Jan: In your inspiring Hyperlinked Service slides you start with a Ranganathan update. Shiyali Ranganathan ‘made’ his Five Laws of Libary Science in 19312. What makes these ve library laws look so incredibly up-do-date af- ter almost eighty years? e laws speak about connecting with users, about turning your library into a human growing organism, about facilitating and empowering the user. How did libraries apply these laws in the years after 1931?
Michael: Let’s print them here for our readers. Sometimes it’s good to be reminded of Ranganathan’s insights. The laws are: books are for use; every reader his (or her) book; every book its reader; save the time of the user; the library is a growing organism. I think it’s been an ongoing progression since 1931. The laws guided librarians through some very interesting times: WWII, the cold war, the turbulent 60s and forward. I think along the way they got lost for some libraries. One reason I have included the laws in the opening slides of my presentations is the stories I hear of libraries that lock down materials or don’t provide the materials users want. Somehow along the way, some libraries became more like gatekeepers and less like the open, growing entity Ranganathan envisioned.
With technology—computers, the web, and now social/mobile tools—the laws have changed a bit. Each semester I teach our Intro to LIS course, we study the laws and I ask my students how they might rewrite them for the 21st century. Here is what one class came up with:
- Information is for use and it’s for everyone.
- Every piece of information is valuable and every user will find value in something.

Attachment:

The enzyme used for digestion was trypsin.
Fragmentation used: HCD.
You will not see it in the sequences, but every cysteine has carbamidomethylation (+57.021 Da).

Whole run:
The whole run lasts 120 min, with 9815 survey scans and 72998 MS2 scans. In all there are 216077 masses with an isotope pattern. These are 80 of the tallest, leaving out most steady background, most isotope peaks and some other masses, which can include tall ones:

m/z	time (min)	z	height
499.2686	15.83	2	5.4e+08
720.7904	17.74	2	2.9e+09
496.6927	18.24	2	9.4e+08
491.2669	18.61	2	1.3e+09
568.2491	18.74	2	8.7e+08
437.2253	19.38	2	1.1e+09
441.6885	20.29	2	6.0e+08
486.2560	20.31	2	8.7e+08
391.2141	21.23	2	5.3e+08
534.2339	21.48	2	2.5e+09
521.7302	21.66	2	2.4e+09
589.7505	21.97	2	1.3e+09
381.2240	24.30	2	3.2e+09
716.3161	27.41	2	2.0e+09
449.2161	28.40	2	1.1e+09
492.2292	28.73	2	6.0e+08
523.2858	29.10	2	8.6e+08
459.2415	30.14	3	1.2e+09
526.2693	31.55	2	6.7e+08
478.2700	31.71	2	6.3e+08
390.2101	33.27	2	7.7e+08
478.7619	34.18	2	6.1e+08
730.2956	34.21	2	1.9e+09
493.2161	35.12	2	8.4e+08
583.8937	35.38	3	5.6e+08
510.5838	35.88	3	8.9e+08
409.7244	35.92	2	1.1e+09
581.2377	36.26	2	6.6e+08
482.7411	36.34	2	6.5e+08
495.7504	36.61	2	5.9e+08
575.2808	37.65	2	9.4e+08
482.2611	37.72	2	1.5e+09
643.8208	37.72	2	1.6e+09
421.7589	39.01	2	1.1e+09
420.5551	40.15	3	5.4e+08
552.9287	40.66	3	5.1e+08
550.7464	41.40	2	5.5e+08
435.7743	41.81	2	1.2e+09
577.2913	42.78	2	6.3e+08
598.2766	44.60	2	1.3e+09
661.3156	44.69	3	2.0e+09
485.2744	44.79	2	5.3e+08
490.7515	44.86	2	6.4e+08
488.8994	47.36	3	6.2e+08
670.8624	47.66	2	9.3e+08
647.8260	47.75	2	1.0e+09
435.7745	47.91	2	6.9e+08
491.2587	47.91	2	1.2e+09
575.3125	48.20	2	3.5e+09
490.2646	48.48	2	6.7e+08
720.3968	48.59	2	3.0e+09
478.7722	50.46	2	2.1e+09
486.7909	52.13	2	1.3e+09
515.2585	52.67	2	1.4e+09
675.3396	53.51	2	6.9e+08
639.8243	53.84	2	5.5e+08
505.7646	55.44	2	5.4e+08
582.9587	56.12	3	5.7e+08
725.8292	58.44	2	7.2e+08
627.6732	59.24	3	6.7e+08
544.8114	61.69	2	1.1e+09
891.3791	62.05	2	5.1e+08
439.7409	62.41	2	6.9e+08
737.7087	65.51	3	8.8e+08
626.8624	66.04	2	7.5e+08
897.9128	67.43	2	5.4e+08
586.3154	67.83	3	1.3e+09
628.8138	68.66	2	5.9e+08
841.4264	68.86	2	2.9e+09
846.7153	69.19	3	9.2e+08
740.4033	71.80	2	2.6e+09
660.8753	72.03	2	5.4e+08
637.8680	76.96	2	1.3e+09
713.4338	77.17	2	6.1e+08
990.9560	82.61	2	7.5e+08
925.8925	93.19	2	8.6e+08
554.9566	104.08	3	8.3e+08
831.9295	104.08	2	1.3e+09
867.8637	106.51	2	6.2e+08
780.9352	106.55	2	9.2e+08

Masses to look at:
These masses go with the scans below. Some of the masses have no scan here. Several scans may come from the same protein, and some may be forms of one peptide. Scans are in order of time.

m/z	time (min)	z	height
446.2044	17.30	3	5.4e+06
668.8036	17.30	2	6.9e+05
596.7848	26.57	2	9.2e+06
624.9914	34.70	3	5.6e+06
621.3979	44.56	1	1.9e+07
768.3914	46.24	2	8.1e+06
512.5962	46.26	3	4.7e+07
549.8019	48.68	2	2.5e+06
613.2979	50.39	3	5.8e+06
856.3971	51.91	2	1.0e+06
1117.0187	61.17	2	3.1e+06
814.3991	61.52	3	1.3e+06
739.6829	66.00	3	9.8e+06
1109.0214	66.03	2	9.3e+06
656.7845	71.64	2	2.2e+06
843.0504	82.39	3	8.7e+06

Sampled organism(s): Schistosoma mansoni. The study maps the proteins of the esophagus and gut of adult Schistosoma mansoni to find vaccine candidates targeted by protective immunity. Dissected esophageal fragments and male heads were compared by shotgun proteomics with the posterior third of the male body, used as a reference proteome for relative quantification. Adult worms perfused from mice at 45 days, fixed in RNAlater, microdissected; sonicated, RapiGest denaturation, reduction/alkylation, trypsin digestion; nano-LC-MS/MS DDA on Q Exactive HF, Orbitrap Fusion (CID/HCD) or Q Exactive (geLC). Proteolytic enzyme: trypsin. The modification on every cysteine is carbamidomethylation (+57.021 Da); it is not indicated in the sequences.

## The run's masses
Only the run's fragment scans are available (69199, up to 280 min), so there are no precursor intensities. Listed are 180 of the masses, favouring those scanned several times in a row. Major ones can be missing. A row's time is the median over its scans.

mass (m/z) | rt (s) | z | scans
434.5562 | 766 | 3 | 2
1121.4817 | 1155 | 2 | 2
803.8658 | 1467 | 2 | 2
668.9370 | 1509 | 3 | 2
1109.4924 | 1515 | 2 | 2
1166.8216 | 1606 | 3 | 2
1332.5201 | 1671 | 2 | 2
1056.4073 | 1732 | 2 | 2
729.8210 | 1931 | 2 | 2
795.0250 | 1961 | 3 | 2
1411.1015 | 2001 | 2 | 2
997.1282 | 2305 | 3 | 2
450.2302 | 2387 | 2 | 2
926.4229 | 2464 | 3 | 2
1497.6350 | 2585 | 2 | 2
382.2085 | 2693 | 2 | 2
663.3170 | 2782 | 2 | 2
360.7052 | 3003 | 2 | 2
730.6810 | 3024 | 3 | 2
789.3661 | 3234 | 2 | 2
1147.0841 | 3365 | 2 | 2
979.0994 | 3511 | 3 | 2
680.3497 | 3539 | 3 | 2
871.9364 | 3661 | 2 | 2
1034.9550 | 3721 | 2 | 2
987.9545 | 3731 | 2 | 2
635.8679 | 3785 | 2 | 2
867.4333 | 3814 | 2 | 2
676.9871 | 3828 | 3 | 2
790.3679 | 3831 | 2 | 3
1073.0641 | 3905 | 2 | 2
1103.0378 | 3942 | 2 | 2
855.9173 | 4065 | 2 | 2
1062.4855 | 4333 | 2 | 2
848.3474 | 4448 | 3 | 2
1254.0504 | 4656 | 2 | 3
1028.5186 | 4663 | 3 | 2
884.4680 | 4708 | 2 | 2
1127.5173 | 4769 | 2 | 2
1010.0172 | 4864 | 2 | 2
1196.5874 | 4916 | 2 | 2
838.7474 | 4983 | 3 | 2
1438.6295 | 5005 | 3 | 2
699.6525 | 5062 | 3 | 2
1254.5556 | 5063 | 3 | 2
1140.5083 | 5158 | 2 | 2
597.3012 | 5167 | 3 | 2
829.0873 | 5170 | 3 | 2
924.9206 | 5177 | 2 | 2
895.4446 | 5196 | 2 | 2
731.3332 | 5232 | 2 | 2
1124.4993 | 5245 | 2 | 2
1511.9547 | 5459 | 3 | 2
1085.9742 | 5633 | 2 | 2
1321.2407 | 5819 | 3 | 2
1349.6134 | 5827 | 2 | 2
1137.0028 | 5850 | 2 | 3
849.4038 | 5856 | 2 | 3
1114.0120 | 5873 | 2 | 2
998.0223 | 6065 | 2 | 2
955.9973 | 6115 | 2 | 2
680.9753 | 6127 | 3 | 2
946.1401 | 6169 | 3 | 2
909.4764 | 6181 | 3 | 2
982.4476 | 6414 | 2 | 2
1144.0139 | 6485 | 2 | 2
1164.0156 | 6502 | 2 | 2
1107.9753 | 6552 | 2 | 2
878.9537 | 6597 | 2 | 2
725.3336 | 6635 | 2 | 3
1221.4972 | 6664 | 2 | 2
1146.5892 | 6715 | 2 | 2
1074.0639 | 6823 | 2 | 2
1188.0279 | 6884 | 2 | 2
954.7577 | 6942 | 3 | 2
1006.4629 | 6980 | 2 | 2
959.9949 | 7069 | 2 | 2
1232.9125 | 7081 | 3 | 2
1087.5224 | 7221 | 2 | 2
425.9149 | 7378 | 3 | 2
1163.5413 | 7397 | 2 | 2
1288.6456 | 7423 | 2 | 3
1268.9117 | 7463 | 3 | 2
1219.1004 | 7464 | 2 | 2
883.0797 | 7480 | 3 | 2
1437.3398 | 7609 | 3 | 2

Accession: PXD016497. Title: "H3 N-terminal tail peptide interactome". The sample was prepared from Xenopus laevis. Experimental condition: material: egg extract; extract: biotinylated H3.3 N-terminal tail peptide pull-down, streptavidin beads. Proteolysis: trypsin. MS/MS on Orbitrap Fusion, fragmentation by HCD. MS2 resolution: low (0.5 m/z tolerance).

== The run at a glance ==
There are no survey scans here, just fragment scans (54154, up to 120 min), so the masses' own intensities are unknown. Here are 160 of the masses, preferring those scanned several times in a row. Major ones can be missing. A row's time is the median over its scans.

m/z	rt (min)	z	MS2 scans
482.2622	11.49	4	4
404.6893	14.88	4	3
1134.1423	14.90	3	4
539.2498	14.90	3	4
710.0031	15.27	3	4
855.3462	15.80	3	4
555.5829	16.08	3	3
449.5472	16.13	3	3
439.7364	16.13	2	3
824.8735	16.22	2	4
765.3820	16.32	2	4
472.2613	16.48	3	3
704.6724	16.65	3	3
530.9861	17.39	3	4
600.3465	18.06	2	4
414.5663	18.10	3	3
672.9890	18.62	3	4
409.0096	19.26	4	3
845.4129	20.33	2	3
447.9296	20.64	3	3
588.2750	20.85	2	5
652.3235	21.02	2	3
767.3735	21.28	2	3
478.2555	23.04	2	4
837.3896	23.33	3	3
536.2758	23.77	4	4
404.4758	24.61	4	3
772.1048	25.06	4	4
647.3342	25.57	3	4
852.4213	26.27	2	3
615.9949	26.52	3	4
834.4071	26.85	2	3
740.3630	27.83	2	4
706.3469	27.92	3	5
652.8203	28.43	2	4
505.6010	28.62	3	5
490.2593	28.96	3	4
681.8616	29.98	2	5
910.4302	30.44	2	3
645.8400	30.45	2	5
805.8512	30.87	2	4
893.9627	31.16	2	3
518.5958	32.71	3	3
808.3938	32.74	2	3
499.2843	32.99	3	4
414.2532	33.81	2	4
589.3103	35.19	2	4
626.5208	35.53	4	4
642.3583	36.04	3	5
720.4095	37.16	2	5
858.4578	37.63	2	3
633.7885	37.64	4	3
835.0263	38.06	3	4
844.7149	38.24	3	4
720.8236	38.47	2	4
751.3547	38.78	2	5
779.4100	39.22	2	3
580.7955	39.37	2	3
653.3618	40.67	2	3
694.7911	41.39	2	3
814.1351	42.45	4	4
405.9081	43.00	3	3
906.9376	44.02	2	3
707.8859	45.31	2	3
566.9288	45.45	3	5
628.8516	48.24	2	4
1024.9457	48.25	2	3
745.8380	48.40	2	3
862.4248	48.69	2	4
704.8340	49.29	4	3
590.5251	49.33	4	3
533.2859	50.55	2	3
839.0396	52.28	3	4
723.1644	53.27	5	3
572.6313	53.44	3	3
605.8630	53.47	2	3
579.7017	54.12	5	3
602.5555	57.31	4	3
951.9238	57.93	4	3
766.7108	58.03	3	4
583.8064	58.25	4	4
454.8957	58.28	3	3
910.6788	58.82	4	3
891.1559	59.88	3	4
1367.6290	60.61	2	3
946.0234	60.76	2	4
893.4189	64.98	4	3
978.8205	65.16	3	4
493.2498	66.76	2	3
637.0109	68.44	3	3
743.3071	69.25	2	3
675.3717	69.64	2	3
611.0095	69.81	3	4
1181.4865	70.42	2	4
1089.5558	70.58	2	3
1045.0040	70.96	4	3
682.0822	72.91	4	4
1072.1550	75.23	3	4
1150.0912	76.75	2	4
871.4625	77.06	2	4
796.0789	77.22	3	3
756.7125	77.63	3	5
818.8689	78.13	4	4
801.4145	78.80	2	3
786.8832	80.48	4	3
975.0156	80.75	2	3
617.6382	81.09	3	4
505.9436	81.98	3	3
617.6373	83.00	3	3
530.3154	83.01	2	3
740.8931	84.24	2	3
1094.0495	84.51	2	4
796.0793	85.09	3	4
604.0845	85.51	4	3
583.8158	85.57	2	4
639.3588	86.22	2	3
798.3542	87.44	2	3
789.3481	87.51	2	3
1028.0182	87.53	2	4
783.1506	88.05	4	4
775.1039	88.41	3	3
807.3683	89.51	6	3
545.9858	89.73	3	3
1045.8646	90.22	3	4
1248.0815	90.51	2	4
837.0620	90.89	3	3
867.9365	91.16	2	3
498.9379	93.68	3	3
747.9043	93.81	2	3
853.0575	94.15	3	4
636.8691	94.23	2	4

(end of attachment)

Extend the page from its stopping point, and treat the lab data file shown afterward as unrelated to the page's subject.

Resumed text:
- Eliminate barriers between the user and the information.
- The library is a growing and evolving organism.
Jan: I like these modern interpretations! These laws should be studied in Dutch public libraries too. The first time I read about Ranganathan was in an article about the long tail by Lorcan Dempsey . He interpreted three of the laws like this:
- It is not enough for materials to be present within the system: they have to be readily accessible (every reader his or her book).
- Potentially interested readers have to be aware of them (every book its reader).
- The system for matching supply and demand has to be efficient (save the time of the user).
Here Dempsey interpreted the laws in terms of organizing supply and demand of library media in the best possible way and on the largest possible scale thus creating a long tail of library materials. Dutch public libaries focus more and more on marketing (every book its reader) but less on human beings (every reader its book) and much time and energy is invested in technology “to save the time and energy of the user”. I think for the future of libraries it will be more important to reinterpret the fifth Ranganathan law: the library is a growing organism. Can we see the library in the way Jeff Jarvis describes : As an elegant organisation, “provide platforms that enable communities to do what they want to do, share what they want to share, know what they need to know together”?
Michael: I appreciate both Dempsey’s and Jarvis’s thoughts. The idea of the library facilitating and encouraging community building as one of its primary roles is what I see for our future as well. In fact, with the advances we’re seeing in user-centered design and user involvement, mobile technologies and library applications via such devices and a returning emphasis not on tech but on the human connections technology can foster, could we be so bold to add statements like these to the conversation? The library is built by and for the user. The library is everywhere. The library enables and encourages its community.
Jan: I think these statements are true challenges. Let’s talk about them in a next conversation.